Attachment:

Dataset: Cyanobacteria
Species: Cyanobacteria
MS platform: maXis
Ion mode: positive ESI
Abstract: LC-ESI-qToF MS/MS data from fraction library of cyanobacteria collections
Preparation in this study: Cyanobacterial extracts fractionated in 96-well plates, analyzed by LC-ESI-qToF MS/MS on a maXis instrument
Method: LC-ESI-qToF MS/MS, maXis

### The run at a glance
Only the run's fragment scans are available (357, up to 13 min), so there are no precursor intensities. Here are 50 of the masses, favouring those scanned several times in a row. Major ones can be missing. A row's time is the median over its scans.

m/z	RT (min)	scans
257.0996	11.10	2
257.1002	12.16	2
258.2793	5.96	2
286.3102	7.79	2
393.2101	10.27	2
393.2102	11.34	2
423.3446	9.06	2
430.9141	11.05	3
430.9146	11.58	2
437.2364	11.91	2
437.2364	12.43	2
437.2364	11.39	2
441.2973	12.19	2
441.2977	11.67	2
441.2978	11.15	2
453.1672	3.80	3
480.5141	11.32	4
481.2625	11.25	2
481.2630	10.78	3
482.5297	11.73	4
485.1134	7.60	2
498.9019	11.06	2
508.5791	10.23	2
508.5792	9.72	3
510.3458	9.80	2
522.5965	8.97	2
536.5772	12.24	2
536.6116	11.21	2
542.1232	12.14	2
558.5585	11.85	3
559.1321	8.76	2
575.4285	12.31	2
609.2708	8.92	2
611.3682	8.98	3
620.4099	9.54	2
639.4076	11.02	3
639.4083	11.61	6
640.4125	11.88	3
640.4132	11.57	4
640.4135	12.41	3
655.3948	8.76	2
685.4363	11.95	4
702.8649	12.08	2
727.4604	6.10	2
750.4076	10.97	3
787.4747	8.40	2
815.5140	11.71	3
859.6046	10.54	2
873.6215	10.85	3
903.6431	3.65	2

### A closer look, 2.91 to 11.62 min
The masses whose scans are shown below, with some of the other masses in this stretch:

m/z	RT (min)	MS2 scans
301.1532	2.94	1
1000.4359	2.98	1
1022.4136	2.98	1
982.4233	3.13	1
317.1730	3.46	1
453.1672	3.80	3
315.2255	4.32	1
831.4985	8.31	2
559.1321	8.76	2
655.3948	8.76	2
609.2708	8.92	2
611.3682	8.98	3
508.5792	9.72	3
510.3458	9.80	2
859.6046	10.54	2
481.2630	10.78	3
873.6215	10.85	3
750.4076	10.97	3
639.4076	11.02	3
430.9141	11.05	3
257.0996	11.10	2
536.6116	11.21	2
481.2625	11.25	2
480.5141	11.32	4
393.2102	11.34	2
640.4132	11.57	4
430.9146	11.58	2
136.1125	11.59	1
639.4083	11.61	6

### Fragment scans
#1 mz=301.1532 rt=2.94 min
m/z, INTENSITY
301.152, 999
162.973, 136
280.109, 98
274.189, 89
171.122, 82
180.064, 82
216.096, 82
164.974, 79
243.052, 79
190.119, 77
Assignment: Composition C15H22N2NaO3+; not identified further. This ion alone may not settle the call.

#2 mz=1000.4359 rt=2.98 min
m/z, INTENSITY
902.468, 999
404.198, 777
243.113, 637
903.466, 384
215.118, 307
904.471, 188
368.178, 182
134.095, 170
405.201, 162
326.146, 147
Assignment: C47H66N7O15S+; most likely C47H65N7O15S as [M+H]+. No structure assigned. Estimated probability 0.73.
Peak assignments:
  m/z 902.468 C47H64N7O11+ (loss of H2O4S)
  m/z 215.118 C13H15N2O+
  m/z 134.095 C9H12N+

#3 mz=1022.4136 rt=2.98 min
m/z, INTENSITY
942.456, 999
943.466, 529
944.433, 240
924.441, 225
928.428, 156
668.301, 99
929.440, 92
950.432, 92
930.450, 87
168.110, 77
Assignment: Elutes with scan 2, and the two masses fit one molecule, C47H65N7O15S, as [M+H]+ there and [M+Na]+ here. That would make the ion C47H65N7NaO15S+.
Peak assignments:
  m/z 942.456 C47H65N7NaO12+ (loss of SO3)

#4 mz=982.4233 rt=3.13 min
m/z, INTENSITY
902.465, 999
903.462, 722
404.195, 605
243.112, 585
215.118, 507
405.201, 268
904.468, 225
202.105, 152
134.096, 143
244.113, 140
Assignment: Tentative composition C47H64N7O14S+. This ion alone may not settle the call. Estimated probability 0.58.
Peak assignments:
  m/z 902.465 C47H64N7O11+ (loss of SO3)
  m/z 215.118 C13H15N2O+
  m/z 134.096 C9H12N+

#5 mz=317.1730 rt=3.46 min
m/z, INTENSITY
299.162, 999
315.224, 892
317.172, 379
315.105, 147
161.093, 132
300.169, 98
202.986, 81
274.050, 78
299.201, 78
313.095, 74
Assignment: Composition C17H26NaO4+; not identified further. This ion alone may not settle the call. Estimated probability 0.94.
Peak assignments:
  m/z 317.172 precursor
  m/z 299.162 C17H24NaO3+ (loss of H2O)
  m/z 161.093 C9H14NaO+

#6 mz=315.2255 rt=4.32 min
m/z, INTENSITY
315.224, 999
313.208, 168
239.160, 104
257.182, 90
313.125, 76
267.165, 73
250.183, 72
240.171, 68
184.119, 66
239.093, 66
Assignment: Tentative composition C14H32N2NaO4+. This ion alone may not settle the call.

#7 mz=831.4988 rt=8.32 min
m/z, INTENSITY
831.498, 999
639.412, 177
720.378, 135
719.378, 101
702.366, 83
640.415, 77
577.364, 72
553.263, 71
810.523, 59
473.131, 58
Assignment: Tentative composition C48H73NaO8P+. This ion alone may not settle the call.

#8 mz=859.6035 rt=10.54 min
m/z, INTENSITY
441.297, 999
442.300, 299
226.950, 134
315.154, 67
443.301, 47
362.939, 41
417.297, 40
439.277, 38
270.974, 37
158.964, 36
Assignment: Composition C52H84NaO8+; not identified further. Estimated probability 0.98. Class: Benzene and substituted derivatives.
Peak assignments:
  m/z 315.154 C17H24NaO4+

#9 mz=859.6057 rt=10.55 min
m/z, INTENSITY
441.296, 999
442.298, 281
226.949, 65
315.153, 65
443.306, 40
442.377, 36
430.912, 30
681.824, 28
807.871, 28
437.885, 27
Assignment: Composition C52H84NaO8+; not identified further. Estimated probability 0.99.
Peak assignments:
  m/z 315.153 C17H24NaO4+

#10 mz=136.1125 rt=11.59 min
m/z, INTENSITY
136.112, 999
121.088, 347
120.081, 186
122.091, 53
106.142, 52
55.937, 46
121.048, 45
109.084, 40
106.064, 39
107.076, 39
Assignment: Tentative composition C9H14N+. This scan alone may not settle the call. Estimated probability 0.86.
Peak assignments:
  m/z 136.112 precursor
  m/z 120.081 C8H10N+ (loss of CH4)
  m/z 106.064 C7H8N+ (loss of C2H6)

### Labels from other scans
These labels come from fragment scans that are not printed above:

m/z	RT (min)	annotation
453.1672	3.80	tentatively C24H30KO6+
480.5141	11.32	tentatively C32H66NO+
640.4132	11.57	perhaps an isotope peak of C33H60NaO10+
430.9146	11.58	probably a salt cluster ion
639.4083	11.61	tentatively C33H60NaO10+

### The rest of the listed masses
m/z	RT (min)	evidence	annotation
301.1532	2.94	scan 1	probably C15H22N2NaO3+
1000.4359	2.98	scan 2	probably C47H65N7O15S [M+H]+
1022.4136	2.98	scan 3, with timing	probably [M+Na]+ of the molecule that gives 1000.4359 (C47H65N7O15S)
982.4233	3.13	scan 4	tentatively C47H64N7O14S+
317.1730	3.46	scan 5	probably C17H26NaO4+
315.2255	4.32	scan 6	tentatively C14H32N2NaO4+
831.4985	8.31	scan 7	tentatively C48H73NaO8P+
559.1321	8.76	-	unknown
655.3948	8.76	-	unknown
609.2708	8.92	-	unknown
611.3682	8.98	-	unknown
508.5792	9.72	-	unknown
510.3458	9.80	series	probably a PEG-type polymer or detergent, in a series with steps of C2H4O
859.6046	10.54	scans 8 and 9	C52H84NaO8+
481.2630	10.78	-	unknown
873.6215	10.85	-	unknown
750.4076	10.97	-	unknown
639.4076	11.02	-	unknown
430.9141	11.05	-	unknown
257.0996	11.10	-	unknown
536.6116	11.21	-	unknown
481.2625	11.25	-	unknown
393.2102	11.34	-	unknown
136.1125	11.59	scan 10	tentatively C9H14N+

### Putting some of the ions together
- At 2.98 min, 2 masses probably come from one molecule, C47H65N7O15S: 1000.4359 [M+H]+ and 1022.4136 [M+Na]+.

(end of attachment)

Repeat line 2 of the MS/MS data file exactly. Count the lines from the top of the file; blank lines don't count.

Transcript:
Species: Cyanobacteria